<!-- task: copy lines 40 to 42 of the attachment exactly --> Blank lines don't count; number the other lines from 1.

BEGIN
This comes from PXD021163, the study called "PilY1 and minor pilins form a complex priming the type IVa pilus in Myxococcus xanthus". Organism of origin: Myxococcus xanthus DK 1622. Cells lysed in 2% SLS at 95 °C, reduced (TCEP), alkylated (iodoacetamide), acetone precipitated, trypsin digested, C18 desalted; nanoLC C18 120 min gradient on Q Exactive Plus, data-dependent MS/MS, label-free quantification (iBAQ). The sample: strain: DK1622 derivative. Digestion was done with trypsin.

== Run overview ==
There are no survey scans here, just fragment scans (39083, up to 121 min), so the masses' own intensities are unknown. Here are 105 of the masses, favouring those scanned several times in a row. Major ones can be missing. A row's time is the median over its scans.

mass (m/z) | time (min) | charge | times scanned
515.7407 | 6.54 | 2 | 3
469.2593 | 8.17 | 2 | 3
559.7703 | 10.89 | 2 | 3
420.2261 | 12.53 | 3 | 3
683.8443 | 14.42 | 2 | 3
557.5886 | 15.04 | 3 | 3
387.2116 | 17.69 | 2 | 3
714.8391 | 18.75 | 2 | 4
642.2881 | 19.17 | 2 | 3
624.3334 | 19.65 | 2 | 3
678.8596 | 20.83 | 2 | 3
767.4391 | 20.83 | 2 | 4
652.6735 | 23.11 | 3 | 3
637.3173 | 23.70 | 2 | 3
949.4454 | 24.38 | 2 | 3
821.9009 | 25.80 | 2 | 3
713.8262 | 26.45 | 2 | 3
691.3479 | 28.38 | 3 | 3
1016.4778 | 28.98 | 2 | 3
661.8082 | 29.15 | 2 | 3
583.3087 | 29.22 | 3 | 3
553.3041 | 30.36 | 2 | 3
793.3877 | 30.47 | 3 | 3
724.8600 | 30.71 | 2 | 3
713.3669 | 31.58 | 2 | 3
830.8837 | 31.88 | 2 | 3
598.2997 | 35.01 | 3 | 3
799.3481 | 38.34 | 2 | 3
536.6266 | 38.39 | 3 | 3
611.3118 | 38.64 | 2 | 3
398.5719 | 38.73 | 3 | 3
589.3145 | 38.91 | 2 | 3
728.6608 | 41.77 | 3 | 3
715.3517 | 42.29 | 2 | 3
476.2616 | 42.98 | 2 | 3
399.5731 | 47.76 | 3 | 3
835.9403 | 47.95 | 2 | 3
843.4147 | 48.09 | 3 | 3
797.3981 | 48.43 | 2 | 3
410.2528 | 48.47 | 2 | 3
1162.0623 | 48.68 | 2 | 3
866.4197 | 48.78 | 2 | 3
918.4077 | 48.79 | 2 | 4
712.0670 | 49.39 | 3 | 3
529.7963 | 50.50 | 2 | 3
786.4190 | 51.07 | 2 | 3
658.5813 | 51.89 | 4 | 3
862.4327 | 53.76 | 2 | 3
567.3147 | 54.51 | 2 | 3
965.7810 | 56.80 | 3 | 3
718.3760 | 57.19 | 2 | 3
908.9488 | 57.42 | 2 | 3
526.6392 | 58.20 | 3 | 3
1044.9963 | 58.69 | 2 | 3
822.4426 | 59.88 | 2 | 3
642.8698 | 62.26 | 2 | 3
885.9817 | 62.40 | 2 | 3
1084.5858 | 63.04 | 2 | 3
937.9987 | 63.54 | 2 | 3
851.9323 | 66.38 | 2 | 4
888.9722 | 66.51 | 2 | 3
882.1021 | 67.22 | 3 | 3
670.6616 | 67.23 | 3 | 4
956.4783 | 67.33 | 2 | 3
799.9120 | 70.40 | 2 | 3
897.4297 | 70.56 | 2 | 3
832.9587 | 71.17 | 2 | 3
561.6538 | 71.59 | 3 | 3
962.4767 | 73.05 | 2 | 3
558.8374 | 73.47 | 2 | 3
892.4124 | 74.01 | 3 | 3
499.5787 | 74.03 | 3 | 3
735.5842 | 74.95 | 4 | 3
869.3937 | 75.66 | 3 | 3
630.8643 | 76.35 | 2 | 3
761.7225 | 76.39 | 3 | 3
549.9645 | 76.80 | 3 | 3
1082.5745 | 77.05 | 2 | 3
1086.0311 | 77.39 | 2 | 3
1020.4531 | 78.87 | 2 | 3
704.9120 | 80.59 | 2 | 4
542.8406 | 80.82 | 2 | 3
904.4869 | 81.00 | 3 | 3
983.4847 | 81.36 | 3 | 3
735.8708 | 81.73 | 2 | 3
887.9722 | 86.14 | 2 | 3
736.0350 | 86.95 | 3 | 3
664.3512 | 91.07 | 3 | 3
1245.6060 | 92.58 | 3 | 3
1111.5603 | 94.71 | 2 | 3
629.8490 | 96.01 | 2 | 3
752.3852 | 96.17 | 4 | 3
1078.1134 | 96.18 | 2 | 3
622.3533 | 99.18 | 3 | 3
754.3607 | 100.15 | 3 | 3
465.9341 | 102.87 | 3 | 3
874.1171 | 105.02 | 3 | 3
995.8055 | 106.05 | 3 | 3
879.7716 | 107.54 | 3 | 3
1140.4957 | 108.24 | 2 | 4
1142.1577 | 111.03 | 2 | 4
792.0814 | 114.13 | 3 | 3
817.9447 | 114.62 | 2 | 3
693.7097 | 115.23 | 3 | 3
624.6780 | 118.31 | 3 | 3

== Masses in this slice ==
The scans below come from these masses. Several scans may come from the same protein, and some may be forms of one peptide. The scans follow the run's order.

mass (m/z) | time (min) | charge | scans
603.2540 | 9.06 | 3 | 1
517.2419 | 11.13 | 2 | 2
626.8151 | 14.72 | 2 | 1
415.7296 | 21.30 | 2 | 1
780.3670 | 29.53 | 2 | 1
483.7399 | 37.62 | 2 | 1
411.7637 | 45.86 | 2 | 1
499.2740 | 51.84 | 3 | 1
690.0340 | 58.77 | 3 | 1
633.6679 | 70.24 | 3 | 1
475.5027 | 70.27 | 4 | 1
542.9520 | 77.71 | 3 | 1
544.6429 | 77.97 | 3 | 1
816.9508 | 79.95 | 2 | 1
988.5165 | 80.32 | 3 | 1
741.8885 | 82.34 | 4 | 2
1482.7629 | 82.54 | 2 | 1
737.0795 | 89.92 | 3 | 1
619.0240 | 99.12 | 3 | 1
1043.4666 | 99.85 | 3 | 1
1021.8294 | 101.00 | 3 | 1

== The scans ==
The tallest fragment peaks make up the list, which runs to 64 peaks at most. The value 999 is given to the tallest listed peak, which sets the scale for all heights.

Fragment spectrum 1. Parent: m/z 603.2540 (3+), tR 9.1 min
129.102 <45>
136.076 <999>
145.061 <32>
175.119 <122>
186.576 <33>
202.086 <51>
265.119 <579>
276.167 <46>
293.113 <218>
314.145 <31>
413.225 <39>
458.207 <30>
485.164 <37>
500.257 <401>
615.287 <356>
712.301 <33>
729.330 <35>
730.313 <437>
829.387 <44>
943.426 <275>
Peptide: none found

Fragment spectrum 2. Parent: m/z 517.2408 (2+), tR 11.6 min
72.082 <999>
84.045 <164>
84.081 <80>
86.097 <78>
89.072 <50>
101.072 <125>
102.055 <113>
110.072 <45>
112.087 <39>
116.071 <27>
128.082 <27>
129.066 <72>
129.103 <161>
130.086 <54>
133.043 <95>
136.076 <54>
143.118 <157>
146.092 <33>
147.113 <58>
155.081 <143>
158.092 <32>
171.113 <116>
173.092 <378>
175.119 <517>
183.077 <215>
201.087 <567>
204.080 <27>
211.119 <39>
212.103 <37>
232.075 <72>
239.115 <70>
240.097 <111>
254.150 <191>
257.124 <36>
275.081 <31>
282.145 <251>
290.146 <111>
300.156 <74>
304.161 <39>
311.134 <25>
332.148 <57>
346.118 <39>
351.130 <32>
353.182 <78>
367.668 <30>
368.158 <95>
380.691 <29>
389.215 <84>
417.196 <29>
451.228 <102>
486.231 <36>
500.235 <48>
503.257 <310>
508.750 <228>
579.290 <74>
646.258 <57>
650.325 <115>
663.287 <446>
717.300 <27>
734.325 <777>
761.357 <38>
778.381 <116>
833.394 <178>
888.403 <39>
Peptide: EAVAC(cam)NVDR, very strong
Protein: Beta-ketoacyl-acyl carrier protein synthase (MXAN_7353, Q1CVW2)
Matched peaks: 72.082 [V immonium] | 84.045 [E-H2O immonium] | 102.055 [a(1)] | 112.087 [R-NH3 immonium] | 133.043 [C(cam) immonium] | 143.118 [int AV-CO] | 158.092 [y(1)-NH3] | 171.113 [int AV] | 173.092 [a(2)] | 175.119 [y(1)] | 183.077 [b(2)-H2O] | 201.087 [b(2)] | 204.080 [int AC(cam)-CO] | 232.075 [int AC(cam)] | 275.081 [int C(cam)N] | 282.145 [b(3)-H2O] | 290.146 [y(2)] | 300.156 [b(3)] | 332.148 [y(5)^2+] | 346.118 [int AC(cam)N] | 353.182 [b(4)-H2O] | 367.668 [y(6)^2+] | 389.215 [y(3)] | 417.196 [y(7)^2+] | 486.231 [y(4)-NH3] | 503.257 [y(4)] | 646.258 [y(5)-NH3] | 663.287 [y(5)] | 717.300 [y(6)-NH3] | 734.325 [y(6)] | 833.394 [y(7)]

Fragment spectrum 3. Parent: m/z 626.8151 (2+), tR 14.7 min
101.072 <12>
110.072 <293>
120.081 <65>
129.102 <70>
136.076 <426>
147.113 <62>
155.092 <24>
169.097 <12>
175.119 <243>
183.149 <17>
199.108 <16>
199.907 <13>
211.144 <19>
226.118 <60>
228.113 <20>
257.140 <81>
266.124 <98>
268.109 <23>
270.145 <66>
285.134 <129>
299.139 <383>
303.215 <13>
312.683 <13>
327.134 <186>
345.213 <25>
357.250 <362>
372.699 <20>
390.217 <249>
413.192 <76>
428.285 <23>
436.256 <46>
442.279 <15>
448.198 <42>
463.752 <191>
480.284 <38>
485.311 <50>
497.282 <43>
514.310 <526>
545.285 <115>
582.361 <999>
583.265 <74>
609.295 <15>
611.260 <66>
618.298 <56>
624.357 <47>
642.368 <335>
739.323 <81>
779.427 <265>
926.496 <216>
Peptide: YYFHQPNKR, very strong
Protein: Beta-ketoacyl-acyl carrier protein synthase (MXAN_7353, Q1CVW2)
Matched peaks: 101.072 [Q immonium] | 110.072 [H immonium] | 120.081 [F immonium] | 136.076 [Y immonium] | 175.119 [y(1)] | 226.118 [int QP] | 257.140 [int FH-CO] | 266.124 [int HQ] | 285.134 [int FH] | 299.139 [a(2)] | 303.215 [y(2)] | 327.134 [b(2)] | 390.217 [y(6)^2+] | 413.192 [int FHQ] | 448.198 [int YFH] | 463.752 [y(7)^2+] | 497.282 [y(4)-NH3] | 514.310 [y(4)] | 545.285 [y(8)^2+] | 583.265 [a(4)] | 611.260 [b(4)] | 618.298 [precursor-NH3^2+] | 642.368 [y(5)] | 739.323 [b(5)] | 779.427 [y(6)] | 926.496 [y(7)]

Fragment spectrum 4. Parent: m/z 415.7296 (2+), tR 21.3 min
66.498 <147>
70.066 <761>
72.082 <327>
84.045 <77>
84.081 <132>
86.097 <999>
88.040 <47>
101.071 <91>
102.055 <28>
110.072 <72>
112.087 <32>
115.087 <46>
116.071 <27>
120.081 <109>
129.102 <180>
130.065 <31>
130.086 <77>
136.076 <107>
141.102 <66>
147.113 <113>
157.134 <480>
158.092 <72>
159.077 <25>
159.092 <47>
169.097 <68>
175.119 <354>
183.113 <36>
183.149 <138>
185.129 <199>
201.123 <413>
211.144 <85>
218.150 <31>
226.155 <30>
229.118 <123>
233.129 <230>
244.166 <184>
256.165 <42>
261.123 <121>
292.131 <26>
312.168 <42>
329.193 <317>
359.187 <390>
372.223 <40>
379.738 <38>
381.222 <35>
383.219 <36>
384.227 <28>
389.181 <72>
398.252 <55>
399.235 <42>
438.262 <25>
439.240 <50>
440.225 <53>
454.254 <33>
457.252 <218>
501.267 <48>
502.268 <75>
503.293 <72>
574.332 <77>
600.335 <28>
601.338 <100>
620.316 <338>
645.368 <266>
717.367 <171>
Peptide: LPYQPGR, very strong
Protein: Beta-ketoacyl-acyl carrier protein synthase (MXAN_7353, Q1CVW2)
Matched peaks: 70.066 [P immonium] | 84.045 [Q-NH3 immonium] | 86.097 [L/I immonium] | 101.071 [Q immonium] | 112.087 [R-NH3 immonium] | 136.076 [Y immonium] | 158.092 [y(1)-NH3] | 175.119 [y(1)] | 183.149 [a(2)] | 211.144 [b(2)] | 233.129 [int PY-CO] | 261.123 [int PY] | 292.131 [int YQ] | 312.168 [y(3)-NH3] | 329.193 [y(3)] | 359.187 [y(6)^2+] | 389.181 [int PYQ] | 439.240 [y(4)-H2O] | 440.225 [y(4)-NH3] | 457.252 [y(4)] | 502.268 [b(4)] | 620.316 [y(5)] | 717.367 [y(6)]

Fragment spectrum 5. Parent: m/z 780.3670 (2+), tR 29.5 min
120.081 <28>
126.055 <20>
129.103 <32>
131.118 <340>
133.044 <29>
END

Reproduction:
399.5731 | 47.76 | 3 | 3
835.9403 | 47.95 | 2 | 3
843.4147 | 48.09 | 3 | 3